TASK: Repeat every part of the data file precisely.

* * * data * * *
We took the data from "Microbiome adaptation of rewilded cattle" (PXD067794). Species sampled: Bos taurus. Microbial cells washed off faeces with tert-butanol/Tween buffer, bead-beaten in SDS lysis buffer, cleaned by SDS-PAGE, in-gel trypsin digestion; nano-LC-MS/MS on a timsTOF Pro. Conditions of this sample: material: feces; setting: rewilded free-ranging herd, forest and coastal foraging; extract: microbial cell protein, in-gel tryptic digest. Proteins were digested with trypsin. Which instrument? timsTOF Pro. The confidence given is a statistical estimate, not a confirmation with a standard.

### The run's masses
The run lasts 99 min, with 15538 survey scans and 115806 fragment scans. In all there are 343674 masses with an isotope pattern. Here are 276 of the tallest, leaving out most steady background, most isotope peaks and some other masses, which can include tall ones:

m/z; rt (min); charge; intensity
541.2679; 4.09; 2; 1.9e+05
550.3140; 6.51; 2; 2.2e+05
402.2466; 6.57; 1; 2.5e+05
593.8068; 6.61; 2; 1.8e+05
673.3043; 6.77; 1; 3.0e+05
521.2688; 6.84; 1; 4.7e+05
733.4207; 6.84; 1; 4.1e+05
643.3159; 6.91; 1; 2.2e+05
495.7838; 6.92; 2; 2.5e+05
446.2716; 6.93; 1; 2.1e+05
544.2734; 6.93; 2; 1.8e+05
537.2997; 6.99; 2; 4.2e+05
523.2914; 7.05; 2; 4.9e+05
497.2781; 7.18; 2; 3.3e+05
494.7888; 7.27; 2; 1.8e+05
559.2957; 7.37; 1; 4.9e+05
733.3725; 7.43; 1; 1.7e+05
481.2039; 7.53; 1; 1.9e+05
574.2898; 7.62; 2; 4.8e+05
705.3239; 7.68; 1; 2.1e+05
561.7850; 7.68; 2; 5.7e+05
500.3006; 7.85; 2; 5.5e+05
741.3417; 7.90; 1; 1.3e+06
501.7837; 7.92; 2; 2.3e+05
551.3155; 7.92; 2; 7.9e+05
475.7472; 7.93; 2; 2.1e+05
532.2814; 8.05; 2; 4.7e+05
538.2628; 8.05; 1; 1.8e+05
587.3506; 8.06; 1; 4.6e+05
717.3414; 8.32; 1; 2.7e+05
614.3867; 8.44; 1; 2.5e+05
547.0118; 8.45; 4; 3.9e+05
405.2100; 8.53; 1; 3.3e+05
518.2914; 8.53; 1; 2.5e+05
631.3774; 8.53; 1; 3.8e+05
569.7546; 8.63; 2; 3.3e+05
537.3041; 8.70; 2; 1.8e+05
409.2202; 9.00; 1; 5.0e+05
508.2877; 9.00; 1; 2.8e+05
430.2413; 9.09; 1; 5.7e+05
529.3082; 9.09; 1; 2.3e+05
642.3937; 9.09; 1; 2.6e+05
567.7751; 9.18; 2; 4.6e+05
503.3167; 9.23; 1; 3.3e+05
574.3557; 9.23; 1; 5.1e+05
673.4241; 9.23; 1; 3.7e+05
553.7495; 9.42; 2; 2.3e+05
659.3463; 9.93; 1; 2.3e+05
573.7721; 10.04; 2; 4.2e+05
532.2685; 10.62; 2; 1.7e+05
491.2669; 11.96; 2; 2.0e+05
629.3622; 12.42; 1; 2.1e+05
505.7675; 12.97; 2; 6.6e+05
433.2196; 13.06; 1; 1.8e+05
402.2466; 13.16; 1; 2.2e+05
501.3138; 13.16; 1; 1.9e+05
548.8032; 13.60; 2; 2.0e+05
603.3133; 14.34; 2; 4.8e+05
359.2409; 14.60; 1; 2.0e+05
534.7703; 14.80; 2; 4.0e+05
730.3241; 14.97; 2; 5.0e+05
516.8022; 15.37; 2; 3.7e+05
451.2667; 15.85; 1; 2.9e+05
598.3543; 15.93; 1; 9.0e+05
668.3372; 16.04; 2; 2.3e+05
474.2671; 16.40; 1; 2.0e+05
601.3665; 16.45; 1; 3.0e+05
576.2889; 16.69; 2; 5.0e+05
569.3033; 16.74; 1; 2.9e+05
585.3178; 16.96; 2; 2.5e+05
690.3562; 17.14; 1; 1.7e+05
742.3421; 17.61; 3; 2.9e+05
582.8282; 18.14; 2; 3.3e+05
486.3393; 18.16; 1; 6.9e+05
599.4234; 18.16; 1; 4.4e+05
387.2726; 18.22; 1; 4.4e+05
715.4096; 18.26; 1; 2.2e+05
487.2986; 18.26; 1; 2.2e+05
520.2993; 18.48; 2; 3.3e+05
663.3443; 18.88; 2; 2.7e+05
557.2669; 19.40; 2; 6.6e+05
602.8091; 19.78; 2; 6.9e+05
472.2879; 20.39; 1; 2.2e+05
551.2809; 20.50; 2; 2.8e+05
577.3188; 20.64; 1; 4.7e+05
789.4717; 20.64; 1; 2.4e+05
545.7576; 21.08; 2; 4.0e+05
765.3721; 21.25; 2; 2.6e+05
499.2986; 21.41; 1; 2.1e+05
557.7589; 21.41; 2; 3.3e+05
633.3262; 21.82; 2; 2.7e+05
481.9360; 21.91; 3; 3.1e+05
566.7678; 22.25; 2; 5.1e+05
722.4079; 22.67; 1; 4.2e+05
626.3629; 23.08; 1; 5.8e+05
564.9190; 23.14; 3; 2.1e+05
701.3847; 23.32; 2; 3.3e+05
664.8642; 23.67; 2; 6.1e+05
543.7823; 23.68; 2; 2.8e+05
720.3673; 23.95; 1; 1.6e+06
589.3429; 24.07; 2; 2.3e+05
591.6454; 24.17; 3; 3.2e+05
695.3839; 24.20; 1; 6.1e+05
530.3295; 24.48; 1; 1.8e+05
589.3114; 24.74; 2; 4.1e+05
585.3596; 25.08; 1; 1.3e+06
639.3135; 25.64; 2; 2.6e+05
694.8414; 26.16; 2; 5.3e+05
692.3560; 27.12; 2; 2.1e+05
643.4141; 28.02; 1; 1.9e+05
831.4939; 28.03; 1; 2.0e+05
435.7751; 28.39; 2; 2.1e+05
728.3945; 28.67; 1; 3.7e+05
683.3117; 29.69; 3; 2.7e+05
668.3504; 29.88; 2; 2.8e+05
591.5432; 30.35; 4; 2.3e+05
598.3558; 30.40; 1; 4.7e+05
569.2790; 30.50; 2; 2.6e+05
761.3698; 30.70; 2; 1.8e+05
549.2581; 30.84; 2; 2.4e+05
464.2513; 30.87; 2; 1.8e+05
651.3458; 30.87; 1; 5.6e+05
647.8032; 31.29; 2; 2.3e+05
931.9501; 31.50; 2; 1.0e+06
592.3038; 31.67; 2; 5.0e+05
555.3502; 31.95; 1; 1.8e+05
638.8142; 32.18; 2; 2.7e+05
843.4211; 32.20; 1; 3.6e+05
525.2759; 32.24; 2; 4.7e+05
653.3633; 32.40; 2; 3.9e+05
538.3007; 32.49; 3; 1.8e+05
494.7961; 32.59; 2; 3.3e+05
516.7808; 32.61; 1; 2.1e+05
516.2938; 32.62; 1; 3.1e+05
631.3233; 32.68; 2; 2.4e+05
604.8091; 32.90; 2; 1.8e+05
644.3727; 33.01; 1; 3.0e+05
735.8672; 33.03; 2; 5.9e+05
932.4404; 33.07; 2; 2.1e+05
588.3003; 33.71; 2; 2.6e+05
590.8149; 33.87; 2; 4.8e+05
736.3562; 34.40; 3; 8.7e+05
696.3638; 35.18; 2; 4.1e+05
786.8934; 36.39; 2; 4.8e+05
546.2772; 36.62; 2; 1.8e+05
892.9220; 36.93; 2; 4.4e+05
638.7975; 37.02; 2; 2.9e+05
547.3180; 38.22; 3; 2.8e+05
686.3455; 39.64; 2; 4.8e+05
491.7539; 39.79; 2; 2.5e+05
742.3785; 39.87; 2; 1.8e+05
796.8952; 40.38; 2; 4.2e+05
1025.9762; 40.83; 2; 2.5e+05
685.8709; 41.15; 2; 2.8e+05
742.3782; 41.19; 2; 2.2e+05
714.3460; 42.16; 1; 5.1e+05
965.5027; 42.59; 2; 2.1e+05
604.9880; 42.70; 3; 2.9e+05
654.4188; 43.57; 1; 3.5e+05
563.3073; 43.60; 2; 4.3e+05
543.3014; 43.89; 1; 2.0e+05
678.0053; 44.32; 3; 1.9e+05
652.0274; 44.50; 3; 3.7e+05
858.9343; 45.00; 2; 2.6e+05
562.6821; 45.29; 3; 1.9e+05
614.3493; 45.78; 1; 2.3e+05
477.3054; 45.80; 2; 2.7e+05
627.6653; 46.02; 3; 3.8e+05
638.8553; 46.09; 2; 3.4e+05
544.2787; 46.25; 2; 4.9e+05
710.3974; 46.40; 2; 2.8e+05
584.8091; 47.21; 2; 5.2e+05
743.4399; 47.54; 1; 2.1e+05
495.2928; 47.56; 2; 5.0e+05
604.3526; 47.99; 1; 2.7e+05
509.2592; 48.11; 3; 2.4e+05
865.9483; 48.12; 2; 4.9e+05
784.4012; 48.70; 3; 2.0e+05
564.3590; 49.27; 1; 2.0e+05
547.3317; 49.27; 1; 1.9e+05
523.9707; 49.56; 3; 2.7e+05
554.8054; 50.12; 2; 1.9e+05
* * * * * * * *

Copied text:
We took the data from "Microbiome adaptation of rewilded cattle" (PXD067794). Species sampled: Bos taurus. Microbial cells washed off faeces with tert-butanol/Tween buffer, bead-beaten in SDS lysis buffer, cleaned by SDS-PAGE, in-gel trypsin digestion; nano-LC-MS/MS on a timsTOF Pro. Conditions of this sample: material: feces; setting: rewilded free-ranging herd, forest and coastal foraging; extract: microbial cell protein, in-gel tryptic digest. Proteins were digested with trypsin. Which instrument? timsTOF Pro. The confidence given is a statistical estimate, not a confirmation with a standard.

### The run's masses
The run lasts 99 min, with 15538 survey scans and 115806 fragment scans. In all there are 343674 masses with an isotope pattern. Here are 276 of the tallest, leaving out most steady background, most isotope peaks and some other masses, which can include tall ones:

m/z; rt (min); charge; intensity
541.2679; 4.09; 2; 1.9e+05
550.3140; 6.51; 2; 2.2e+05
402.2466; 6.57; 1; 2.5e+05
593.8068; 6.61; 2; 1.8e+05
673.3043; 6.77; 1; 3.0e+05
521.2688; 6.84; 1; 4.7e+05
733.4207; 6.84; 1; 4.1e+05
643.3159; 6.91; 1; 2.2e+05
495.7838; 6.92; 2; 2.5e+05
446.2716; 6.93; 1; 2.1e+05
544.2734; 6.93; 2; 1.8e+05
537.2997; 6.99; 2; 4.2e+05
523.2914; 7.05; 2; 4.9e+05
497.2781; 7.18; 2; 3.3e+05
494.7888; 7.27; 2; 1.8e+05
559.2957; 7.37; 1; 4.9e+05
733.3725; 7.43; 1; 1.7e+05
481.2039; 7.53; 1; 1.9e+05
574.2898; 7.62; 2; 4.8e+05
705.3239; 7.68; 1; 2.1e+05
561.7850; 7.68; 2; 5.7e+05
500.3006; 7.85; 2; 5.5e+05
741.3417; 7.90; 1; 1.3e+06
501.7837; 7.92; 2; 2.3e+05
551.3155; 7.92; 2; 7.9e+05
475.7472; 7.93; 2; 2.1e+05
532.2814; 8.05; 2; 4.7e+05
538.2628; 8.05; 1; 1.8e+05
587.3506; 8.06; 1; 4.6e+05
717.3414; 8.32; 1; 2.7e+05
614.3867; 8.44; 1; 2.5e+05
547.0118; 8.45; 4; 3.9e+05
405.2100; 8.53; 1; 3.3e+05
518.2914; 8.53; 1; 2.5e+05
631.3774; 8.53; 1; 3.8e+05
569.7546; 8.63; 2; 3.3e+05
537.3041; 8.70; 2; 1.8e+05
409.2202; 9.00; 1; 5.0e+05
508.2877; 9.00; 1; 2.8e+05
430.2413; 9.09; 1; 5.7e+05
529.3082; 9.09; 1; 2.3e+05
642.3937; 9.09; 1; 2.6e+05
567.7751; 9.18; 2; 4.6e+05
503.3167; 9.23; 1; 3.3e+05
574.3557; 9.23; 1; 5.1e+05
673.4241; 9.23; 1; 3.7e+05
553.7495; 9.42; 2; 2.3e+05
659.3463; 9.93; 1; 2.3e+05
573.7721; 10.04; 2; 4.2e+05
532.2685; 10.62; 2; 1.7e+05
491.2669; 11.96; 2; 2.0e+05
629.3622; 12.42; 1; 2.1e+05
505.7675; 12.97; 2; 6.6e+05
433.2196; 13.06; 1; 1.8e+05
402.2466; 13.16; 1; 2.2e+05
501.3138; 13.16; 1; 1.9e+05
548.8032; 13.60; 2; 2.0e+05
603.3133; 14.34; 2; 4.8e+05
359.2409; 14.60; 1; 2.0e+05
534.7703; 14.80; 2; 4.0e+05
730.3241; 14.97; 2; 5.0e+05
516.8022; 15.37; 2; 3.7e+05
451.2667; 15.85; 1; 2.9e+05
598.3543; 15.93; 1; 9.0e+05
668.3372; 16.04; 2; 2.3e+05
474.2671; 16.40; 1; 2.0e+05
601.3665; 16.45; 1; 3.0e+05
576.2889; 16.69; 2; 5.0e+05
569.3033; 16.74; 1; 2.9e+05
585.3178; 16.96; 2; 2.5e+05
690.3562; 17.14; 1; 1.7e+05
742.3421; 17.61; 3; 2.9e+05
582.8282; 18.14; 2; 3.3e+05
486.3393; 18.16; 1; 6.9e+05
599.4234; 18.16; 1; 4.4e+05
387.2726; 18.22; 1; 4.4e+05
715.4096; 18.26; 1; 2.2e+05
487.2986; 18.26; 1; 2.2e+05
520.2993; 18.48; 2; 3.3e+05
663.3443; 18.88; 2; 2.7e+05
557.2669; 19.40; 2; 6.6e+05
602.8091; 19.78; 2; 6.9e+05
472.2879; 20.39; 1; 2.2e+05
551.2809; 20.50; 2; 2.8e+05
577.3188; 20.64; 1; 4.7e+05
789.4717; 20.64; 1; 2.4e+05
545.7576; 21.08; 2; 4.0e+05
765.3721; 21.25; 2; 2.6e+05
499.2986; 21.41; 1; 2.1e+05
557.7589; 21.41; 2; 3.3e+05
633.3262; 21.82; 2; 2.7e+05
481.9360; 21.91; 3; 3.1e+05
566.7678; 22.25; 2; 5.1e+05
722.4079; 22.67; 1; 4.2e+05
626.3629; 23.08; 1; 5.8e+05
564.9190; 23.14; 3; 2.1e+05
701.3847; 23.32; 2; 3.3e+05
664.8642; 23.67; 2; 6.1e+05
543.7823; 23.68; 2; 2.8e+05
720.3673; 23.95; 1; 1.6e+06
589.3429; 24.07; 2; 2.3e+05
591.6454; 24.17; 3; 3.2e+05
695.3839; 24.20; 1; 6.1e+05
530.3295; 24.48; 1; 1.8e+05
589.3114; 24.74; 2; 4.1e+05
585.3596; 25.08; 1; 1.3e+06
639.3135; 25.64; 2; 2.6e+05
694.8414; 26.16; 2; 5.3e+05
692.3560; 27.12; 2; 2.1e+05
643.4141; 28.02; 1; 1.9e+05
831.4939; 28.03; 1; 2.0e+05
435.7751; 28.39; 2; 2.1e+05
728.3945; 28.67; 1; 3.7e+05
683.3117; 29.69; 3; 2.7e+05
668.3504; 29.88; 2; 2.8e+05
591.5432; 30.35; 4; 2.3e+05
598.3558; 30.40; 1; 4.7e+05
569.2790; 30.50; 2; 2.6e+05
761.3698; 30.70; 2; 1.8e+05
549.2581; 30.84; 2; 2.4e+05
464.2513; 30.87; 2; 1.8e+05
651.3458; 30.87; 1; 5.6e+05
647.8032; 31.29; 2; 2.3e+05
931.9501; 31.50; 2; 1.0e+06
592.3038; 31.67; 2; 5.0e+05
555.3502; 31.95; 1; 1.8e+05
638.8142; 32.18; 2; 2.7e+05
843.4211; 32.20; 1; 3.6e+05
525.2759; 32.24; 2; 4.7e+05
653.3633; 32.40; 2; 3.9e+05
538.3007; 32.49; 3; 1.8e+05
494.7961; 32.59; 2; 3.3e+05
516.7808; 32.61; 1; 2.1e+05
516.2938; 32.62; 1; 3.1e+05
631.3233; 32.68; 2; 2.4e+05
604.8091; 32.90; 2; 1.8e+05
644.3727; 33.01; 1; 3.0e+05
735.8672; 33.03; 2; 5.9e+05
932.4404; 33.07; 2; 2.1e+05
588.3003; 33.71; 2; 2.6e+05
590.8149; 33.87; 2; 4.8e+05
736.3562; 34.40; 3; 8.7e+05
696.3638; 35.18; 2; 4.1e+05
786.8934; 36.39; 2; 4.8e+05
546.2772; 36.62; 2; 1.8e+05
892.9220; 36.93; 2; 4.4e+05
638.7975; 37.02; 2; 2.9e+05
547.3180; 38.22; 3; 2.8e+05
686.3455; 39.64; 2; 4.8e+05
491.7539; 39.79; 2; 2.5e+05
742.3785; 39.87; 2; 1.8e+05
796.8952; 40.38; 2; 4.2e+05
1025.9762; 40.83; 2; 2.5e+05
685.8709; 41.15; 2; 2.8e+05
742.3782; 41.19; 2; 2.2e+05
714.3460; 42.16; 1; 5.1e+05
965.5027; 42.59; 2; 2.1e+05
604.9880; 42.70; 3; 2.9e+05
654.4188; 43.57; 1; 3.5e+05
563.3073; 43.60; 2; 4.3e+05
543.3014; 43.89; 1; 2.0e+05
678.0053; 44.32; 3; 1.9e+05
652.0274; 44.50; 3; 3.7e+05
858.9343; 45.00; 2; 2.6e+05
562.6821; 45.29; 3; 1.9e+05
614.3493; 45.78; 1; 2.3e+05
477.3054; 45.80; 2; 2.7e+05
627.6653; 46.02; 3; 3.8e+05
638.8553; 46.09; 2; 3.4e+05
544.2787; 46.25; 2; 4.9e+05
710.3974; 46.40; 2; 2.8e+05
584.8091; 47.21; 2; 5.2e+05
743.4399; 47.54; 1; 2.1e+05
495.2928; 47.56; 2; 5.0e+05
604.3526; 47.99; 1; 2.7e+05
509.2592; 48.11; 3; 2.4e+05
865.9483; 48.12; 2; 4.9e+05
784.4012; 48.70; 3; 2.0e+05
564.3590; 49.27; 1; 2.0e+05
547.3317; 49.27; 1; 1.9e+05
523.9707; 49.56; 3; 2.7e+05
554.8054; 50.12; 2; 1.9e+05